FIG. 6 is a graph showing the relationship between the warm-up time and the insulating layer;
FIG. 7 is a heat cycle chart showing heat cycles employed in a heat cycle test; and
FIG. 8 is a chart illustrating the film thickness distribution and the temperature distribution on the directly-heating roller in accordance with the invention.
Referring to FIGS. 1 and 2, a bonding layer 2 is deposited substantially uniformly onto the outer peripheral surface of the roller portion of a cylindrical roller body 1. A lower insulating layer 3 is deposited on the bonding layer 2, and a heat generating layer 4 is formed on the lower insulating layer 3. An upper insulating layer 5 is formed on the heat generating resistance layer 4. Finally, a protective layer 6 is provided on the upper insulating layer 5. An electrode layer 7 is formed on the portion of the heat generating resistance layer 4 on each axial end portion of the roller 1. Thus, electricity is supplied to the heat generating resistance layer through the electrode layers 7 provided on both axial end portions of the roller body 1.
The directly-heating roller having the described construction, when incorporated in a copier or a similar machine, is journaled at its both ends by bearings for rotation. The directly-heating roller is arranged to oppose a rubber roller such as to form therebetween a nip through which a sheet carrying a toner image is passed so that the toner images are fixed.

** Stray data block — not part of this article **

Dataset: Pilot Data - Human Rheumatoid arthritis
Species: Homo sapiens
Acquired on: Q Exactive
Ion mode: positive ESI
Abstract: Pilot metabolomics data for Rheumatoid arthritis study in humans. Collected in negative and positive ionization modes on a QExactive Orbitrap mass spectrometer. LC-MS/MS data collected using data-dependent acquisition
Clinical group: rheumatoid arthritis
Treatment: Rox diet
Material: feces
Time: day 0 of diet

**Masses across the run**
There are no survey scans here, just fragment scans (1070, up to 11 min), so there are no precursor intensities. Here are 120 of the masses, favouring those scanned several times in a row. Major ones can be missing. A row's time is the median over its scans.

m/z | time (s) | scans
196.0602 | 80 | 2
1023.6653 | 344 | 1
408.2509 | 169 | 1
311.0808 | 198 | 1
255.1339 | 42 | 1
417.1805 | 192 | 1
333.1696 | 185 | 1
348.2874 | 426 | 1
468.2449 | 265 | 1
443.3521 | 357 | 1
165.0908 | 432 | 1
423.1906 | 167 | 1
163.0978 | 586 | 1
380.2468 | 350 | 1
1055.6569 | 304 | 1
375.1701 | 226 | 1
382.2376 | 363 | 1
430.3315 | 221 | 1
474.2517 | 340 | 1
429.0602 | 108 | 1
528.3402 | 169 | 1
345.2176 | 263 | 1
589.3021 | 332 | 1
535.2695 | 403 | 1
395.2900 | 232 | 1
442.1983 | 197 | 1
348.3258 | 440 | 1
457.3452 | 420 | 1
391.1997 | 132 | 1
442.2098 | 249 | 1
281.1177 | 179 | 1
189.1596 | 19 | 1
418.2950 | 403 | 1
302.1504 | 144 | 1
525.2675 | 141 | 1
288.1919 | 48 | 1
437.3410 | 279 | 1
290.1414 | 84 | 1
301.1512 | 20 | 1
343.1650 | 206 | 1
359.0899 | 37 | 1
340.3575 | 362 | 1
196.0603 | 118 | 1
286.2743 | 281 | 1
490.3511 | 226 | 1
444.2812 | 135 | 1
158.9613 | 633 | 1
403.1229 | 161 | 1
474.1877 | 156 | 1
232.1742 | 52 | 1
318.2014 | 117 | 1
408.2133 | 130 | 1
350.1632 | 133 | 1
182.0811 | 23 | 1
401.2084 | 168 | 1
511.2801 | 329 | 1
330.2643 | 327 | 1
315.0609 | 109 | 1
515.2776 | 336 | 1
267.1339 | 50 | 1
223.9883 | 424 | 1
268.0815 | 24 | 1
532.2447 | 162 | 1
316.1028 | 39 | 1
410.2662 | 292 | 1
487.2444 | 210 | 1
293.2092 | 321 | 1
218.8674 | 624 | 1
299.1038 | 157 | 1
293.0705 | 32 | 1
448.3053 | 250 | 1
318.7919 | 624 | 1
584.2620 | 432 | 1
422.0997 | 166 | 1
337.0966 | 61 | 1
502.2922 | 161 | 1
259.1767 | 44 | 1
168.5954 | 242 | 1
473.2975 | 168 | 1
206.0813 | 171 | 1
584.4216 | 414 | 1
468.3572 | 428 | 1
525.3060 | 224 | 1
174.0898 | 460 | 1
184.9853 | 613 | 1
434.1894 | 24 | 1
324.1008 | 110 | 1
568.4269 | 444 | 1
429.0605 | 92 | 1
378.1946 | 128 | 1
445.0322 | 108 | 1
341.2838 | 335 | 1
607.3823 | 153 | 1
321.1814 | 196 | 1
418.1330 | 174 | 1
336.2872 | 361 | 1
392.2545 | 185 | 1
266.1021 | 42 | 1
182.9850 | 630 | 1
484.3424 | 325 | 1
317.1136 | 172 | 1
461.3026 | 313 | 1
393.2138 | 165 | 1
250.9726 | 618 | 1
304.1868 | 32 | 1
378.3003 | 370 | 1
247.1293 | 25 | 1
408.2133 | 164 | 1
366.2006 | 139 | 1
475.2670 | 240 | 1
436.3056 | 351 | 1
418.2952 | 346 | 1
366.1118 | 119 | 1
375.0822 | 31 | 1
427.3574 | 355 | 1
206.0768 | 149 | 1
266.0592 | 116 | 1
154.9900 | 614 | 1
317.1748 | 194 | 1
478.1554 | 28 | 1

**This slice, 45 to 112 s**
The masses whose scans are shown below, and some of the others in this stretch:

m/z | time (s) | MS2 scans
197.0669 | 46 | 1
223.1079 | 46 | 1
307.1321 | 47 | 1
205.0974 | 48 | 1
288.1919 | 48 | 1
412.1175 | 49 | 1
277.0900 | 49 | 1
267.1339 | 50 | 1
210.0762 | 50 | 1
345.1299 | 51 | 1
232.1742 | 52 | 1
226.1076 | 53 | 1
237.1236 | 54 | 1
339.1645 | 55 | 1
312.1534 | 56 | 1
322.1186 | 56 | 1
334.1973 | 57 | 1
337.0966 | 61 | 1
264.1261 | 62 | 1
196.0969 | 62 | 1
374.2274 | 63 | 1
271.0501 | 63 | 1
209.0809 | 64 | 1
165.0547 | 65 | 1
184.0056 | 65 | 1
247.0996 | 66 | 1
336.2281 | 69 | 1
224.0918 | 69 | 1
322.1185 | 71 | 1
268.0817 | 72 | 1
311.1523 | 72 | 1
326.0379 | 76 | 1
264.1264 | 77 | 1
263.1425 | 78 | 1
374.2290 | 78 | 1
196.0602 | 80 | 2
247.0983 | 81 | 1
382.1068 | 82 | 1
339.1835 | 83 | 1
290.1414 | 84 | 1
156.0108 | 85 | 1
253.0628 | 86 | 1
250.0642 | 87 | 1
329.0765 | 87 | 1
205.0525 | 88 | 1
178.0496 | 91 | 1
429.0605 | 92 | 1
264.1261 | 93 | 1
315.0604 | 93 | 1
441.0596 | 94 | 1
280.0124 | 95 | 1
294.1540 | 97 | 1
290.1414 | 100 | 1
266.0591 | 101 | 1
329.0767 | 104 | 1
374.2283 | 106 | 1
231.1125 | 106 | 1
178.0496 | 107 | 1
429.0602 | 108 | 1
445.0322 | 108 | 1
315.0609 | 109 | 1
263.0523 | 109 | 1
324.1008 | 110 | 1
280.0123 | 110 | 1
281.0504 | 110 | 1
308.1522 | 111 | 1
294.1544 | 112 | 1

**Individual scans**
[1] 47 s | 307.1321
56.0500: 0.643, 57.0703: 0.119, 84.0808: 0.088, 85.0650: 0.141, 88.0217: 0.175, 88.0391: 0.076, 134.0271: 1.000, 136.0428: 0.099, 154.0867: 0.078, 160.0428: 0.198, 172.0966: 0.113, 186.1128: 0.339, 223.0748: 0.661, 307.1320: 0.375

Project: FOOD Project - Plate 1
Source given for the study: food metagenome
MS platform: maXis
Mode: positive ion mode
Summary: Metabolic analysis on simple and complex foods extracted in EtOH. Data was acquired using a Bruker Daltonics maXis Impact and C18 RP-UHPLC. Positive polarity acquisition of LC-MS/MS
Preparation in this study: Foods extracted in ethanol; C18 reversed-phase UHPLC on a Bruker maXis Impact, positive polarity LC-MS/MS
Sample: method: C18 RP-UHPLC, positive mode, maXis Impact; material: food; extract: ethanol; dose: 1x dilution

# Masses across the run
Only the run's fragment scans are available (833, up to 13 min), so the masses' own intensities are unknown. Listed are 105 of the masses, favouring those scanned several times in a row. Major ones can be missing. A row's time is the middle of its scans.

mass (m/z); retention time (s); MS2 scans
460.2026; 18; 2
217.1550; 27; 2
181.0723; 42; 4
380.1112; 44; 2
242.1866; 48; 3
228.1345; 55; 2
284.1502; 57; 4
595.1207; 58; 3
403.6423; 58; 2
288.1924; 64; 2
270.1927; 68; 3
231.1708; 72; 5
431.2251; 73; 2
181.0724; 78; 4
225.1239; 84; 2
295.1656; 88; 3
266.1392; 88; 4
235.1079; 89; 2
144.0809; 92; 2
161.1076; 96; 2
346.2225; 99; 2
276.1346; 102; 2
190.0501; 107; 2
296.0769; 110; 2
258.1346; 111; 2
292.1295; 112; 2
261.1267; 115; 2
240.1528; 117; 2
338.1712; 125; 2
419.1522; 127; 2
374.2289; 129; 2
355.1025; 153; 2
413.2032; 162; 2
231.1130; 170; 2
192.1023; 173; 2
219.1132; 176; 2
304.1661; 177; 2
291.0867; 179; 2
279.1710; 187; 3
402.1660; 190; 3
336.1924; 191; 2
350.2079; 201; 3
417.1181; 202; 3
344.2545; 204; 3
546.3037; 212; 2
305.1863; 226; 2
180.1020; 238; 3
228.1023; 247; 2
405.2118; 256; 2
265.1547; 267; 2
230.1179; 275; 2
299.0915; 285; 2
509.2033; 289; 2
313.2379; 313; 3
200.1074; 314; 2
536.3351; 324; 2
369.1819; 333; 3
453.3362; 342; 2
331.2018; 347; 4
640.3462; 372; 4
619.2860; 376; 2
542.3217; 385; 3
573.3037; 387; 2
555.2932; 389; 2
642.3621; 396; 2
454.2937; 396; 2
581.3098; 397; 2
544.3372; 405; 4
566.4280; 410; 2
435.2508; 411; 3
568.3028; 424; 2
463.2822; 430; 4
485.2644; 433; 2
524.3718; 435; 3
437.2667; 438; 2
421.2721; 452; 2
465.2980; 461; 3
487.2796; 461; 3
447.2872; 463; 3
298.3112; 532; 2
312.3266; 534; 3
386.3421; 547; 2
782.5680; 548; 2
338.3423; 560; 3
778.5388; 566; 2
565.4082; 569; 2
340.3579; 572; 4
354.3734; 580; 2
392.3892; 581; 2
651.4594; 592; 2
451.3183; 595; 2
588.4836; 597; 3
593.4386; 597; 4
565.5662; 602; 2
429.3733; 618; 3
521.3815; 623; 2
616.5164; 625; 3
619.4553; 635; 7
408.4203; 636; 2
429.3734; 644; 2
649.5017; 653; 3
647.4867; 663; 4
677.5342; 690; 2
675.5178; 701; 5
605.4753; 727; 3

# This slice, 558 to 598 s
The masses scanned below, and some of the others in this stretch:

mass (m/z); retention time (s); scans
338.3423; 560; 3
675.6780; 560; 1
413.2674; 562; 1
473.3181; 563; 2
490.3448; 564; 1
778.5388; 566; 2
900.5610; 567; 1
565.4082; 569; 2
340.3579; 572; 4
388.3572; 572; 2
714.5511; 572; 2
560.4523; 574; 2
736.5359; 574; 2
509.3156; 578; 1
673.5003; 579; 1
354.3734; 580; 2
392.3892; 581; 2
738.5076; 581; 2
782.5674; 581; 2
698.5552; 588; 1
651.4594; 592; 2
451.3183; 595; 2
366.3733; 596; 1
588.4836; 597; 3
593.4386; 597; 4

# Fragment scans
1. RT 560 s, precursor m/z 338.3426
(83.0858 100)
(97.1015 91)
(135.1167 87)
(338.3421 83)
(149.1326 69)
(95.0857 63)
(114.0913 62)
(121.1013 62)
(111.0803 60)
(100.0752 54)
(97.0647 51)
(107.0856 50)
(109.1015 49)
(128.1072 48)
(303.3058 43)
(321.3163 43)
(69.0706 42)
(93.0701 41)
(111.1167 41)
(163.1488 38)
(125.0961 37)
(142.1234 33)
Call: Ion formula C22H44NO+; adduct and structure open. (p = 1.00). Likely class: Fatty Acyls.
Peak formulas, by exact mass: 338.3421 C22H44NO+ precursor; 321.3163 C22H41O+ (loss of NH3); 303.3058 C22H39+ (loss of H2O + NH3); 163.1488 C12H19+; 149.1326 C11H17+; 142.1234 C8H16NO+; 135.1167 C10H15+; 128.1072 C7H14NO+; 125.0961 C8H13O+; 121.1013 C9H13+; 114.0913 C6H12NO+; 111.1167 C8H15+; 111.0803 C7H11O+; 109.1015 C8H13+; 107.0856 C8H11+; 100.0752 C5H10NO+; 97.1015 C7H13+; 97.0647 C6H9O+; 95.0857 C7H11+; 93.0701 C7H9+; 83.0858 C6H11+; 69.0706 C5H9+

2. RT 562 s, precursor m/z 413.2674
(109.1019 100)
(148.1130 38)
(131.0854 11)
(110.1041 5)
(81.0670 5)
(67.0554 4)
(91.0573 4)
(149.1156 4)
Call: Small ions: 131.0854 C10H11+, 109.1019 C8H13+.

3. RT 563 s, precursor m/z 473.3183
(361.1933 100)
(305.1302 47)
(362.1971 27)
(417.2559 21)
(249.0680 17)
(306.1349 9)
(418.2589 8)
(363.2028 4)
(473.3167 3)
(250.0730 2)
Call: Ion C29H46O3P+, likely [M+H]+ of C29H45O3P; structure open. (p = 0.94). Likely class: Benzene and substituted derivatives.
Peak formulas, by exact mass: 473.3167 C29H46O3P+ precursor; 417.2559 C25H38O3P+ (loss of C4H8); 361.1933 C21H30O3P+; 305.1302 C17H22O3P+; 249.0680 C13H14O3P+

Preferably, the heat generating resistance layer 4 is formed from a material having a composition containing 10 to 35 wt. % of an Ni-Cr alloy and the balance substantially a ceramic material. The heat generating resistance layer 4 is produced from the above-mentioned material by arc-plasma spraying, such that the Ni-Cr alloy is dispersed so as to form a lengthwise continuous layer in the ceramic material. When the Ni-Cr alloy content is below 10 wt. %, the alloy is dispersed discontinuously, so that the continuous lengthwise layer cannot be formed, with a result that the heat generating resistance layer exhibits a very large resistance. In addition, cracks are apt to be caused around the discontinuities of the heat generating resistance layer, as the roller is subjected to repeated thermal shocks during operation. On the other hand, when the Ni-Cr alloy content exceeds 35 wt. %, the specific resistance of the heat generating layer is as low as 10-3 ohm-cm at the greatest, so that the layer 4 cannot materially serve as a heat generating layer. In addition, the thermal expansion coefficient of the layer is increased to a level of 10×10-6 / deg. which is too large where compared with that of the heat insulating layers sandwiching the heat generating resistance layer.